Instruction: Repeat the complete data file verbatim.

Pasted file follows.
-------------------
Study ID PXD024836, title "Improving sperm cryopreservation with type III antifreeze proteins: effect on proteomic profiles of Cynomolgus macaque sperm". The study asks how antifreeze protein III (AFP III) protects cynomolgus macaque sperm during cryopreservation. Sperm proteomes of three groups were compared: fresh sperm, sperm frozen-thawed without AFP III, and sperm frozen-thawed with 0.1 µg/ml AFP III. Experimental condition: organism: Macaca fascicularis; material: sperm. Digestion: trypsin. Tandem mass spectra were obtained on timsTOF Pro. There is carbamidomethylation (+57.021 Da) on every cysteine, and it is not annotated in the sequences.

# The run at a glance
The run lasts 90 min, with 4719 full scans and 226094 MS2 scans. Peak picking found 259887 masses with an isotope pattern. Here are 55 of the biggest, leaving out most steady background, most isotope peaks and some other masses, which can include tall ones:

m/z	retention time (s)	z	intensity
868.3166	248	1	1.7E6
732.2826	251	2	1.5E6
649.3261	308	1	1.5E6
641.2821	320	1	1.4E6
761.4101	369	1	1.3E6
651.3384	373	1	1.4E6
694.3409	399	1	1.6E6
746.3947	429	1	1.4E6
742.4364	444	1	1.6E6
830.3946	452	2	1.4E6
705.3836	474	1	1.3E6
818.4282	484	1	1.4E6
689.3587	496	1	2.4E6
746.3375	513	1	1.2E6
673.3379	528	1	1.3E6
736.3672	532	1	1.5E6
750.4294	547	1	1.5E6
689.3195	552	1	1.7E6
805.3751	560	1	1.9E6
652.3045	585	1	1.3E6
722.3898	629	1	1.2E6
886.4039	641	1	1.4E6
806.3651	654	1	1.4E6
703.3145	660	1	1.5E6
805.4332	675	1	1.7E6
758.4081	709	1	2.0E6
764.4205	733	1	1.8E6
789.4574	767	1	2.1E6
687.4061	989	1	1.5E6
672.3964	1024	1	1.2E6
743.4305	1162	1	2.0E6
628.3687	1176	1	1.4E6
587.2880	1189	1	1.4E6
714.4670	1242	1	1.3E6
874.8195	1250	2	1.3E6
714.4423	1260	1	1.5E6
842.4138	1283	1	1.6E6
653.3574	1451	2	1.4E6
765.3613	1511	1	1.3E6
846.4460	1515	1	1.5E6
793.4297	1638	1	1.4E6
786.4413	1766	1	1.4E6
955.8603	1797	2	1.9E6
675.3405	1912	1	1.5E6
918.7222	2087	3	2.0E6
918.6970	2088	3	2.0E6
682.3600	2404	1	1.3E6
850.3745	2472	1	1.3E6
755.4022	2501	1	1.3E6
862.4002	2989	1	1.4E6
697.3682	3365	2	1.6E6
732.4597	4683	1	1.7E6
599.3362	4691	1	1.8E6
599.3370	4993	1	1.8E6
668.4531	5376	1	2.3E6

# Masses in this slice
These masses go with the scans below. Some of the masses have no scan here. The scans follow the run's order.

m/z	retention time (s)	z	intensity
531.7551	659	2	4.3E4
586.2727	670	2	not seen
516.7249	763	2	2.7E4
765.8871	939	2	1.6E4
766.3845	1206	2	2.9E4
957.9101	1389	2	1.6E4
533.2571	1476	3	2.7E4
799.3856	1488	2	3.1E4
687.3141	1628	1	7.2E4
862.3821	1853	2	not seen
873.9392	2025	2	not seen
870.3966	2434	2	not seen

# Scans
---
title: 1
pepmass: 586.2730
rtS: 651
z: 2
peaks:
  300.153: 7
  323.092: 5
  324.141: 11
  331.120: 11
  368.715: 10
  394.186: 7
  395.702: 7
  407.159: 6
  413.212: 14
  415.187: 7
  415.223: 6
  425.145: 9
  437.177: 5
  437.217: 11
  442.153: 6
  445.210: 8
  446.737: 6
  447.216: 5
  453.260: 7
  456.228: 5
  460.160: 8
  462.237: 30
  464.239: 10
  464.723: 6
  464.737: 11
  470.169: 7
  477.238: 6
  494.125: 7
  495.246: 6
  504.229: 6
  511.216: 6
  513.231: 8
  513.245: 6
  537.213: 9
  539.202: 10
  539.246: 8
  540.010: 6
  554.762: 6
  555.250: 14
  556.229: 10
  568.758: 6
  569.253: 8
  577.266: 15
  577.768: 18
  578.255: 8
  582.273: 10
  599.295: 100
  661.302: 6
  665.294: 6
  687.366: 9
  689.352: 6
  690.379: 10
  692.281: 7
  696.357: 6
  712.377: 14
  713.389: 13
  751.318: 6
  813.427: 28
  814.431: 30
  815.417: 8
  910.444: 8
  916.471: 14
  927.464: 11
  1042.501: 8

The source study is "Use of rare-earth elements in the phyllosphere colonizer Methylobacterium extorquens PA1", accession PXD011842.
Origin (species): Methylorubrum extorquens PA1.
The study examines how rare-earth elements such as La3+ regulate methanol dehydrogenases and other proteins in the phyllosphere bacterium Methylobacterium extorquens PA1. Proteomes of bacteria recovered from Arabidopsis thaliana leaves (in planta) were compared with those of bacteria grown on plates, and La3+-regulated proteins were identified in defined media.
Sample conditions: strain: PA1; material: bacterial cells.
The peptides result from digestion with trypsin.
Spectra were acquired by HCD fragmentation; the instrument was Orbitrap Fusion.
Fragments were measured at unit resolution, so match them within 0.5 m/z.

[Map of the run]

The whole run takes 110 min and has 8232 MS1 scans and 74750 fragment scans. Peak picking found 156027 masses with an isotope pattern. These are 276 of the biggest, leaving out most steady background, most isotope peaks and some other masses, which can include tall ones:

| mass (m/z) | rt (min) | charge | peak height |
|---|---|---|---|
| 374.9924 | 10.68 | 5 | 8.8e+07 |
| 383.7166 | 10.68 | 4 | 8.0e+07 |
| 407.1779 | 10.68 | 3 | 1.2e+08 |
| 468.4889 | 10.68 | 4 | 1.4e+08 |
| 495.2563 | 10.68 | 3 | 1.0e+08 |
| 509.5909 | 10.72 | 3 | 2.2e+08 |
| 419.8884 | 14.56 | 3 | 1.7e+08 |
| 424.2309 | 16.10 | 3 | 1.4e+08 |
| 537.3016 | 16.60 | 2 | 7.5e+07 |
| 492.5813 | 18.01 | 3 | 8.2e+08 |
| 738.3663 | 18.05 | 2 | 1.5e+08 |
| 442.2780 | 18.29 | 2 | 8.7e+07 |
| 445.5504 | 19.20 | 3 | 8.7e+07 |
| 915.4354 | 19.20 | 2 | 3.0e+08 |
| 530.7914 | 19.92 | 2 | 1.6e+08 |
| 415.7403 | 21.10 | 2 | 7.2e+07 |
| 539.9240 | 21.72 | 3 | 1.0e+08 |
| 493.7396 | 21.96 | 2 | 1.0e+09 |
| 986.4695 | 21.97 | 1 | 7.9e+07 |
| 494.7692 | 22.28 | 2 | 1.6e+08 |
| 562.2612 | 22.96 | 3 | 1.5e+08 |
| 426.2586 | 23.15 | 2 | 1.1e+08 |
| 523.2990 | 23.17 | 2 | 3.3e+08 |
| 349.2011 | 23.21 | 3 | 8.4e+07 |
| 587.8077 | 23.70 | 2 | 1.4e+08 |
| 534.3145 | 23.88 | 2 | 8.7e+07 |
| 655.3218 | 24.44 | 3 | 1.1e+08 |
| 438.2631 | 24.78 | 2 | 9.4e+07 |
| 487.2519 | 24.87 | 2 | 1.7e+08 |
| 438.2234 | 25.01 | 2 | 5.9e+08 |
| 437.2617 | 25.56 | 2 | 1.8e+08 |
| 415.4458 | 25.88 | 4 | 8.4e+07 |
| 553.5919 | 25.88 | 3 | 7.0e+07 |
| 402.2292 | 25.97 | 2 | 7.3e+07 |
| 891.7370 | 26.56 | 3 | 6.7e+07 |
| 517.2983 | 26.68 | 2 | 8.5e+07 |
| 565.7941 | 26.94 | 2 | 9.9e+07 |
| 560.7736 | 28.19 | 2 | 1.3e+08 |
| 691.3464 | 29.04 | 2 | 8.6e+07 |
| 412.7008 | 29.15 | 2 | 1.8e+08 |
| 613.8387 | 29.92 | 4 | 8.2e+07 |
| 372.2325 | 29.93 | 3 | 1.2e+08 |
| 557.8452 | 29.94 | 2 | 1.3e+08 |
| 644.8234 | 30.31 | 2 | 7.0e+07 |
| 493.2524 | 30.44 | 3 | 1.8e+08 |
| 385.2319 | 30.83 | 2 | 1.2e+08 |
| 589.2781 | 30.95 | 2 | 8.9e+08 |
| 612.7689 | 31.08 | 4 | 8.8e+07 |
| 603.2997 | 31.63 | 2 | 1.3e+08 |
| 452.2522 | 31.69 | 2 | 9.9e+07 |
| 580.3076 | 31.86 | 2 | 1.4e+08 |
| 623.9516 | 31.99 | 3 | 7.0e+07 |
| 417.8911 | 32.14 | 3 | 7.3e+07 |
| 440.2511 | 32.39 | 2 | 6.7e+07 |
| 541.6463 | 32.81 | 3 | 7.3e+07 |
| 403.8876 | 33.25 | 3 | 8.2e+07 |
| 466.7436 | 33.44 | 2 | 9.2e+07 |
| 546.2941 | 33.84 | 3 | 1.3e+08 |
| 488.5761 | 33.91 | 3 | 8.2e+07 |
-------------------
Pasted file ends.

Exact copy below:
Study ID PXD024836, title "Improving sperm cryopreservation with type III antifreeze proteins: effect on proteomic profiles of Cynomolgus macaque sperm". The study asks how antifreeze protein III (AFP III) protects cynomolgus macaque sperm during cryopreservation. Sperm proteomes of three groups were compared: fresh sperm, sperm frozen-thawed without AFP III, and sperm frozen-thawed with 0.1 µg/ml AFP III. Experimental condition: organism: Macaca fascicularis; material: sperm. Digestion: trypsin. Tandem mass spectra were obtained on timsTOF Pro. There is carbamidomethylation (+57.021 Da) on every cysteine, and it is not annotated in the sequences.

# The run at a glance
The run lasts 90 min, with 4719 full scans and 226094 MS2 scans. Peak picking found 259887 masses with an isotope pattern. Here are 55 of the biggest, leaving out most steady background, most isotope peaks and some other masses, which can include tall ones:

m/z	retention time (s)	z	intensity
868.3166	248	1	1.7E6
732.2826	251	2	1.5E6
649.3261	308	1	1.5E6
641.2821	320	1	1.4E6
761.4101	369	1	1.3E6
651.3384	373	1	1.4E6
694.3409	399	1	1.6E6
746.3947	429	1	1.4E6
742.4364	444	1	1.6E6
830.3946	452	2	1.4E6
705.3836	474	1	1.3E6
818.4282	484	1	1.4E6
689.3587	496	1	2.4E6
746.3375	513	1	1.2E6
673.3379	528	1	1.3E6
736.3672	532	1	1.5E6
750.4294	547	1	1.5E6
689.3195	552	1	1.7E6
805.3751	560	1	1.9E6
652.3045	585	1	1.3E6
722.3898	629	1	1.2E6
886.4039	641	1	1.4E6
806.3651	654	1	1.4E6
703.3145	660	1	1.5E6
805.4332	675	1	1.7E6
758.4081	709	1	2.0E6
764.4205	733	1	1.8E6
789.4574	767	1	2.1E6
687.4061	989	1	1.5E6
672.3964	1024	1	1.2E6
743.4305	1162	1	2.0E6
628.3687	1176	1	1.4E6
587.2880	1189	1	1.4E6
714.4670	1242	1	1.3E6
874.8195	1250	2	1.3E6
714.4423	1260	1	1.5E6
842.4138	1283	1	1.6E6
653.3574	1451	2	1.4E6
765.3613	1511	1	1.3E6
846.4460	1515	1	1.5E6
793.4297	1638	1	1.4E6
786.4413	1766	1	1.4E6
955.8603	1797	2	1.9E6
675.3405	1912	1	1.5E6
918.7222	2087	3	2.0E6
918.6970	2088	3	2.0E6
682.3600	2404	1	1.3E6
850.3745	2472	1	1.3E6
755.4022	2501	1	1.3E6
862.4002	2989	1	1.4E6
697.3682	3365	2	1.6E6
732.4597	4683	1	1.7E6
599.3362	4691	1	1.8E6
599.3370	4993	1	1.8E6
668.4531	5376	1	2.3E6

# Masses in this slice
These masses go with the scans below. Some of the masses have no scan here. The scans follow the run's order.

m/z	retention time (s)	z	intensity
531.7551	659	2	4.3E4
586.2727	670	2	not seen
516.7249	763	2	2.7E4
765.8871	939	2	1.6E4
766.3845	1206	2	2.9E4
957.9101	1389	2	1.6E4
533.2571	1476	3	2.7E4
799.3856	1488	2	3.1E4
687.3141	1628	1	7.2E4
862.3821	1853	2	not seen
873.9392	2025	2	not seen
870.3966	2434	2	not seen

# Scans
---
title: 1
pepmass: 586.2730
rtS: 651
z: 2
peaks:
  300.153: 7
  323.092: 5
  324.141: 11
  331.120: 11
  368.715: 10
  394.186: 7
  395.702: 7
  407.159: 6
  413.212: 14
  415.187: 7
  415.223: 6
  425.145: 9
  437.177: 5
  437.217: 11
  442.153: 6
  445.210: 8
  446.737: 6
  447.216: 5
  453.260: 7
  456.228: 5
  460.160: 8
  462.237: 30
  464.239: 10
  464.723: 6
  464.737: 11
  470.169: 7
  477.238: 6
  494.125: 7
  495.246: 6
  504.229: 6
  511.216: 6
  513.231: 8
  513.245: 6
  537.213: 9
  539.202: 10
  539.246: 8
  540.010: 6
  554.762: 6
  555.250: 14
  556.229: 10
  568.758: 6
  569.253: 8
  577.266: 15
  577.768: 18
  578.255: 8
  582.273: 10
  599.295: 100
  661.302: 6
  665.294: 6
  687.366: 9
  689.352: 6
  690.379: 10
  692.281: 7
  696.357: 6
  712.377: 14
  713.389: 13
  751.318: 6
  813.427: 28
  814.431: 30
  815.417: 8
  910.444: 8
  916.471: 14
  927.464: 11
  1042.501: 8

The source study is "Use of rare-earth elements in the phyllosphere colonizer Methylobacterium extorquens PA1", accession PXD011842.
Origin (species): Methylorubrum extorquens PA1.
The study examines how rare-earth elements such as La3+ regulate methanol dehydrogenases and other proteins in the phyllosphere bacterium Methylobacterium extorquens PA1. Proteomes of bacteria recovered from Arabidopsis thaliana leaves (in planta) were compared with those of bacteria grown on plates, and La3+-regulated proteins were identified in defined media.
Sample conditions: strain: PA1; material: bacterial cells.
The peptides result from digestion with trypsin.
Spectra were acquired by HCD fragmentation; the instrument was Orbitrap Fusion.
Fragments were measured at unit resolution, so match them within 0.5 m/z.

[Map of the run]

The whole run takes 110 min and has 8232 MS1 scans and 74750 fragment scans. Peak picking found 156027 masses with an isotope pattern. These are 276 of the biggest, leaving out most steady background, most isotope peaks and some other masses, which can include tall ones:

| mass (m/z) | rt (min) | charge | peak height |
|---|---|---|---|
| 374.9924 | 10.68 | 5 | 8.8e+07 |
| 383.7166 | 10.68 | 4 | 8.0e+07 |
| 407.1779 | 10.68 | 3 | 1.2e+08 |
| 468.4889 | 10.68 | 4 | 1.4e+08 |
| 495.2563 | 10.68 | 3 | 1.0e+08 |
| 509.5909 | 10.72 | 3 | 2.2e+08 |
| 419.8884 | 14.56 | 3 | 1.7e+08 |
| 424.2309 | 16.10 | 3 | 1.4e+08 |
| 537.3016 | 16.60 | 2 | 7.5e+07 |
| 492.5813 | 18.01 | 3 | 8.2e+08 |
| 738.3663 | 18.05 | 2 | 1.5e+08 |
| 442.2780 | 18.29 | 2 | 8.7e+07 |
| 445.5504 | 19.20 | 3 | 8.7e+07 |
| 915.4354 | 19.20 | 2 | 3.0e+08 |
| 530.7914 | 19.92 | 2 | 1.6e+08 |
| 415.7403 | 21.10 | 2 | 7.2e+07 |
| 539.9240 | 21.72 | 3 | 1.0e+08 |
| 493.7396 | 21.96 | 2 | 1.0e+09 |
| 986.4695 | 21.97 | 1 | 7.9e+07 |
| 494.7692 | 22.28 | 2 | 1.6e+08 |
| 562.2612 | 22.96 | 3 | 1.5e+08 |
| 426.2586 | 23.15 | 2 | 1.1e+08 |
| 523.2990 | 23.17 | 2 | 3.3e+08 |
| 349.2011 | 23.21 | 3 | 8.4e+07 |
| 587.8077 | 23.70 | 2 | 1.4e+08 |
| 534.3145 | 23.88 | 2 | 8.7e+07 |
| 655.3218 | 24.44 | 3 | 1.1e+08 |
| 438.2631 | 24.78 | 2 | 9.4e+07 |
| 487.2519 | 24.87 | 2 | 1.7e+08 |
| 438.2234 | 25.01 | 2 | 5.9e+08 |
| 437.2617 | 25.56 | 2 | 1.8e+08 |
| 415.4458 | 25.88 | 4 | 8.4e+07 |
| 553.5919 | 25.88 | 3 | 7.0e+07 |
| 402.2292 | 25.97 | 2 | 7.3e+07 |
| 891.7370 | 26.56 | 3 | 6.7e+07 |
| 517.2983 | 26.68 | 2 | 8.5e+07 |
| 565.7941 | 26.94 | 2 | 9.9e+07 |
| 560.7736 | 28.19 | 2 | 1.3e+08 |
| 691.3464 | 29.04 | 2 | 8.6e+07 |
| 412.7008 | 29.15 | 2 | 1.8e+08 |
| 613.8387 | 29.92 | 4 | 8.2e+07 |
| 372.2325 | 29.93 | 3 | 1.2e+08 |
| 557.8452 | 29.94 | 2 | 1.3e+08 |
| 644.8234 | 30.31 | 2 | 7.0e+07 |
| 493.2524 | 30.44 | 3 | 1.8e+08 |
| 385.2319 | 30.83 | 2 | 1.2e+08 |
| 589.2781 | 30.95 | 2 | 8.9e+08 |
| 612.7689 | 31.08 | 4 | 8.8e+07 |
| 603.2997 | 31.63 | 2 | 1.3e+08 |
| 452.2522 | 31.69 | 2 | 9.9e+07 |
| 580.3076 | 31.86 | 2 | 1.4e+08 |
| 623.9516 | 31.99 | 3 | 7.0e+07 |
| 417.8911 | 32.14 | 3 | 7.3e+07 |
| 440.2511 | 32.39 | 2 | 6.7e+07 |
| 541.6463 | 32.81 | 3 | 7.3e+07 |
| 403.8876 | 33.25 | 3 | 8.2e+07 |
| 466.7436 | 33.44 | 2 | 9.2e+07 |
| 546.2941 | 33.84 | 3 | 1.3e+08 |
| 488.5761 | 33.91 | 3 | 8.2e+07 |